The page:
Georgians head to the polls Nov. 2 to elect a new governor and, with each passing day, more information makes its way online and into newspapers about the qualifications and backgrounds of the most popular candidates — Republican Nathan Deal and Democrat Roy Barnes.

In particular, Deal’s financial records have been a topic of media conversation.

According to various reports, Deal and his wife invested in their daughter and son-in-law’s business. That venture failed in 2009 and the gubernatorial candidate now reportedly owes a large sum of money. Deal told the Atlanta Journal-Constitution he doesn’t regret the decision.

“It was an investment my wife and I made because we think that’s what parents do,” he said. “Parents help their children.”

Ron Lieber, money columnist for The New York Times, used the Deal situation to start a post on parents, children and finance. In particular, what are the pros and cons of backing a child’s business? What should parents keep in mind when making such a decision?

Lieber spoke with several business professors around Atlanta, including Charles Goetz, a senior lecturer at Goizueta with an emphasis in entrepreneurship. Goetz came to Goizueta in 2001 with 15 years experience “developing, implementing and growing entrepreneurial ventures.”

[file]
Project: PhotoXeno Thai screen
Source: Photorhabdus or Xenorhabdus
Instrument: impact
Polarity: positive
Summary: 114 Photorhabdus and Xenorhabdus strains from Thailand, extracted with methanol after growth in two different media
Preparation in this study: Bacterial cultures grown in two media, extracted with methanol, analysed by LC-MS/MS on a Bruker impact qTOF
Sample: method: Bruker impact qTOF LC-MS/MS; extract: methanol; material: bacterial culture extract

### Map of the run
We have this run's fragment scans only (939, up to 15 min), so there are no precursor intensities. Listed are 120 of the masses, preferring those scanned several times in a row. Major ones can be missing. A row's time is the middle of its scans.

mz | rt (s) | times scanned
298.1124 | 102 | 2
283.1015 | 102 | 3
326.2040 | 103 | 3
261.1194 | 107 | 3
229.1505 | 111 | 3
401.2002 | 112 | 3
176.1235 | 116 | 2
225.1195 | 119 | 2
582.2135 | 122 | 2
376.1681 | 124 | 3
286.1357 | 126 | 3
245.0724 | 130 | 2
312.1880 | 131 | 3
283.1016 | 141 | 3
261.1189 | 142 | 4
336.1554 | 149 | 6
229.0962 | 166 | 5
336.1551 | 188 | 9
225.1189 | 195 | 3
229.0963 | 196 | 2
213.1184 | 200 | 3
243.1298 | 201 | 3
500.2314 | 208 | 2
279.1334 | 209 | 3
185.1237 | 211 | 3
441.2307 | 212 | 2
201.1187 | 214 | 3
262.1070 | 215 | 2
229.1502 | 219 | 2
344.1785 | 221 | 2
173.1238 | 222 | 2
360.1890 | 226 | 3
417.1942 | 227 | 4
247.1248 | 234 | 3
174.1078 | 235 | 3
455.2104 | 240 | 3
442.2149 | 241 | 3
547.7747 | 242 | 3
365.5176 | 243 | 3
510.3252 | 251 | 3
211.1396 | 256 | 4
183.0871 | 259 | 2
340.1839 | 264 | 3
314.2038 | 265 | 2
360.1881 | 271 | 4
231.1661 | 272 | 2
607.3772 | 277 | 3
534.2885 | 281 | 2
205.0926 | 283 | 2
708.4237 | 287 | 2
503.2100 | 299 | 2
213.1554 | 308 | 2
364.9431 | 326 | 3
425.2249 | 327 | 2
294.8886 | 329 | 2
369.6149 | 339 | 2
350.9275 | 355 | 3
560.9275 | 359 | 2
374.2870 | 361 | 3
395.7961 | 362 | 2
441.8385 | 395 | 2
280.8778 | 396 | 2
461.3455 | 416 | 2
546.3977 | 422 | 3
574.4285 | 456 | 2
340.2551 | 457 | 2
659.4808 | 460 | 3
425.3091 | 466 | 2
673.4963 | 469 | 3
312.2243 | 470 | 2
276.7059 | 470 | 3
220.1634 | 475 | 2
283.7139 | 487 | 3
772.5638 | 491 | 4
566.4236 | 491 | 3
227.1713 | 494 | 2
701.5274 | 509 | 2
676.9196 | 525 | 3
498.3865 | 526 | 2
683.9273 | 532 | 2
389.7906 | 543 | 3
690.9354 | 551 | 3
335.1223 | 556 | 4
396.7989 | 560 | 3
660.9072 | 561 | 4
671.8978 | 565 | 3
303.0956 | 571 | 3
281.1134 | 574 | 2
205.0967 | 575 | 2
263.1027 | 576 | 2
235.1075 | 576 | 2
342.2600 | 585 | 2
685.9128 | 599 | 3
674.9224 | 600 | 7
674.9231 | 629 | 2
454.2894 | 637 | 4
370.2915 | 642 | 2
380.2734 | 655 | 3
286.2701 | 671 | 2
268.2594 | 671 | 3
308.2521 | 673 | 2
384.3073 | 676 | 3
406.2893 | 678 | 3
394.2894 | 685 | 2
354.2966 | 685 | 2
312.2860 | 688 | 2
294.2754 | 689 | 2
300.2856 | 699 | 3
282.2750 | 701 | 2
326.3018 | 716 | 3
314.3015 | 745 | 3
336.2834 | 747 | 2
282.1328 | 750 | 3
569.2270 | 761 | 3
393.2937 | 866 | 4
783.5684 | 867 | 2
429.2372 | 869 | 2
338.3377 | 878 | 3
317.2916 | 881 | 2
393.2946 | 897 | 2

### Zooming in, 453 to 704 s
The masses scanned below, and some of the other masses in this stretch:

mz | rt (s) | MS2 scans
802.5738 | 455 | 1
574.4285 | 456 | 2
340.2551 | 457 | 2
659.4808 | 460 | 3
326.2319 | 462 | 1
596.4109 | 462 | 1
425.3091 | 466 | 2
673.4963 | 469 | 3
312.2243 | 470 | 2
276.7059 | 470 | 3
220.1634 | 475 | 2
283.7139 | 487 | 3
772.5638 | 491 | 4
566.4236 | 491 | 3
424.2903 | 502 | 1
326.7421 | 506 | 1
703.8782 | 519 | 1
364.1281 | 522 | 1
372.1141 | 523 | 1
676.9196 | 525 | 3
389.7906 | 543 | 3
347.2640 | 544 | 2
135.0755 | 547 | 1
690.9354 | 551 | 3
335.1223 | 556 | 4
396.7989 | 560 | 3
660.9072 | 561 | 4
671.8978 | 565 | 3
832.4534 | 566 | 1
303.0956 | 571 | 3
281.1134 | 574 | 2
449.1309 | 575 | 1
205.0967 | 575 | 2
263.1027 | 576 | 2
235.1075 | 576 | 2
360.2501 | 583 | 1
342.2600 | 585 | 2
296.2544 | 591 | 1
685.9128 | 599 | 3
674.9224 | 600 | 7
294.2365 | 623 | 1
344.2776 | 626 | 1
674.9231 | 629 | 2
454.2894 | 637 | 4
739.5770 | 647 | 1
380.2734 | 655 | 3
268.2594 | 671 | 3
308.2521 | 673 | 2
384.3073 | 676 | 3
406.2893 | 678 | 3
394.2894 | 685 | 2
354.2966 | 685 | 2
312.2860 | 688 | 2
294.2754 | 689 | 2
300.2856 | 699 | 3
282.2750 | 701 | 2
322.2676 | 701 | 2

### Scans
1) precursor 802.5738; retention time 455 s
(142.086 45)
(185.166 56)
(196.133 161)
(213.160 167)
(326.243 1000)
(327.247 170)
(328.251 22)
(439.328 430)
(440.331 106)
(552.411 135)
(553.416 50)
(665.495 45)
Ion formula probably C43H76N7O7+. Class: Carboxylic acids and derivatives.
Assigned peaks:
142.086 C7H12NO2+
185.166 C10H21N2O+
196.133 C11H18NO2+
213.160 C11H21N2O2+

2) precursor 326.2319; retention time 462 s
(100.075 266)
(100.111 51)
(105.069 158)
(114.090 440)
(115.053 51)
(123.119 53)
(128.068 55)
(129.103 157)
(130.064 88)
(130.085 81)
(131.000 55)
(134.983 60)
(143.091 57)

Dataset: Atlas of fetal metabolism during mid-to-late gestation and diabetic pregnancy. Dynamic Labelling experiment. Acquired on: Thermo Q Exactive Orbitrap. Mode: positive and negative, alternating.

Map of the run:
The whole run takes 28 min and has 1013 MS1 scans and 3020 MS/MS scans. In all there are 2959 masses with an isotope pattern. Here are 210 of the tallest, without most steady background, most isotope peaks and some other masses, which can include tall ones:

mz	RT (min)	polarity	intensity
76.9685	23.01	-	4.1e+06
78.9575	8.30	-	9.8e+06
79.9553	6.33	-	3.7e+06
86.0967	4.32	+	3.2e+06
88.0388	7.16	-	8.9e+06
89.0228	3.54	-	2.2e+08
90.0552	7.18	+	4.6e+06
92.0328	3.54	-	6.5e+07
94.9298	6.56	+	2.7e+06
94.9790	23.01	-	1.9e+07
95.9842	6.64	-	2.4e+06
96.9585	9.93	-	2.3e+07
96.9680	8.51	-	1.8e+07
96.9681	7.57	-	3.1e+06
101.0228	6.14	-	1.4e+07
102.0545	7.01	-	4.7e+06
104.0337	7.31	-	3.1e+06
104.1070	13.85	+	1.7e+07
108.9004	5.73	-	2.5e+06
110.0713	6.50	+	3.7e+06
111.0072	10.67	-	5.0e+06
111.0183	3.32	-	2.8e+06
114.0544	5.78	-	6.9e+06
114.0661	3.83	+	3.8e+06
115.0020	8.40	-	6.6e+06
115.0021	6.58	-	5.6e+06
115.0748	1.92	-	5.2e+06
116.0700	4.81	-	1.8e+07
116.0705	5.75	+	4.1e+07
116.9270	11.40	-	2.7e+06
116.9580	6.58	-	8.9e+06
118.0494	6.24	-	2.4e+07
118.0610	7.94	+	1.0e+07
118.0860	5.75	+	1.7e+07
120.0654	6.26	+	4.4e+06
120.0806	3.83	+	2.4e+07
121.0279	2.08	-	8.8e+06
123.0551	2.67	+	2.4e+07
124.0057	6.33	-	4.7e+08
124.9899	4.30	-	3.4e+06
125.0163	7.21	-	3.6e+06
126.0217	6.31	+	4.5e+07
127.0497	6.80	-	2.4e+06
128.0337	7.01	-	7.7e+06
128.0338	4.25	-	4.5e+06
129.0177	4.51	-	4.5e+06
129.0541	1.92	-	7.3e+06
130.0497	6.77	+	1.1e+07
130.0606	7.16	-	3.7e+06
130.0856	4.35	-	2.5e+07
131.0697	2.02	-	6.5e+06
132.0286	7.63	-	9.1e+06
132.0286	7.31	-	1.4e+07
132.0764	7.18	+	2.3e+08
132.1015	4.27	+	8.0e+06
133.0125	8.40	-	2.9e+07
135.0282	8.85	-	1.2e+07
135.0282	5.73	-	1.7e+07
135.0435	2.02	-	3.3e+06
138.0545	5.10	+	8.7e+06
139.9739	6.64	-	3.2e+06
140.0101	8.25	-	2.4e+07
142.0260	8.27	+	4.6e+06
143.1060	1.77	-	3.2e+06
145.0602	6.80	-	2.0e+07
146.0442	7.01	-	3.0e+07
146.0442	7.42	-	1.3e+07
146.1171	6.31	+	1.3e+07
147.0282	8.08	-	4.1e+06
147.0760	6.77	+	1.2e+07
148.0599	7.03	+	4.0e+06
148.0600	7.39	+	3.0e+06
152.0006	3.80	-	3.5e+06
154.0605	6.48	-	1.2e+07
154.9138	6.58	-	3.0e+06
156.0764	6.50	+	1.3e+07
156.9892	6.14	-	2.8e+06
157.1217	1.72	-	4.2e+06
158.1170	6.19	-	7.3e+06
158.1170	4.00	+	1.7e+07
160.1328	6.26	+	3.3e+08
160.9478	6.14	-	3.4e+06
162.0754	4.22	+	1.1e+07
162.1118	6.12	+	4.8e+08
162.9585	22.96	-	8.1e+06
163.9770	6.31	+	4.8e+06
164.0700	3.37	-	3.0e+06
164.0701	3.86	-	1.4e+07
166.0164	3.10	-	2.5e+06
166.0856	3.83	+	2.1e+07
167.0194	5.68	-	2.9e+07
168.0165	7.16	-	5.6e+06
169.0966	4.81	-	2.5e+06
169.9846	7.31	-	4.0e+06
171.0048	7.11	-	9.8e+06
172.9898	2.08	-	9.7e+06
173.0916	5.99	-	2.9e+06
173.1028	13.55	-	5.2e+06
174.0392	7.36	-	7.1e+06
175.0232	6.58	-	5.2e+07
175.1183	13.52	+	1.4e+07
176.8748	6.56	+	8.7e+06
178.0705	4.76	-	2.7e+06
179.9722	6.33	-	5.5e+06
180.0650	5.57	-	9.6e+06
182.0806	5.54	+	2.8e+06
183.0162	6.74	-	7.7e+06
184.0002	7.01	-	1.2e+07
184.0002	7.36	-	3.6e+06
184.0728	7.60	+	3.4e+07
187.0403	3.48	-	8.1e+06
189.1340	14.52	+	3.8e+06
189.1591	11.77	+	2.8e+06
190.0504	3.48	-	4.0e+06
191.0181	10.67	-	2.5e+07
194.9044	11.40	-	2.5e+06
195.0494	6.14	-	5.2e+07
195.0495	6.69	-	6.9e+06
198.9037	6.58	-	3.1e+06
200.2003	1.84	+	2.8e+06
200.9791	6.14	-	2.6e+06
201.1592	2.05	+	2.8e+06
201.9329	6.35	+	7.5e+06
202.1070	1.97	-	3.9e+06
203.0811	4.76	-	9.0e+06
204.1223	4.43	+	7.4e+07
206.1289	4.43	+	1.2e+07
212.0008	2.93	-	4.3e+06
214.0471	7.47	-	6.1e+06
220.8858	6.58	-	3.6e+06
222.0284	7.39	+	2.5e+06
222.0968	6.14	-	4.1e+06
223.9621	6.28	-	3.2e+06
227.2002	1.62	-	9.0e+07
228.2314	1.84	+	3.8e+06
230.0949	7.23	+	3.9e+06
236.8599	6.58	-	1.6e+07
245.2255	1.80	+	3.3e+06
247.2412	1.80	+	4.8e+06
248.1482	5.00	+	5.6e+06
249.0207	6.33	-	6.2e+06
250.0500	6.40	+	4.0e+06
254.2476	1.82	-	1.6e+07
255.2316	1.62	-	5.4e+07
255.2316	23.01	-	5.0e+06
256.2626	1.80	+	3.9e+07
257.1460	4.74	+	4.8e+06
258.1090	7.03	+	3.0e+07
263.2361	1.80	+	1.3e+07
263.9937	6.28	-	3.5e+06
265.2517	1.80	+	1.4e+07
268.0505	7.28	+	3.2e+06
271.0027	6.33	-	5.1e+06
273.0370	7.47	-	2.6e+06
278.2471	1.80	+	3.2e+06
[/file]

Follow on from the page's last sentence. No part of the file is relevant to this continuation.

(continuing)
Experts in the column support sound business judgement when working with children, but acknowledge the emotional aspects of such a decision. Goetz offers a stair-step approach to building a business but protecting assets.

“You can tell your kids that as they prove their success, you’ll put more and more into it,” he told Lieber. “There are lots of things we don’t know in a new business…

“If what you are actually trying to do is buy your child a job, then a franchise is probably a better opportunity.”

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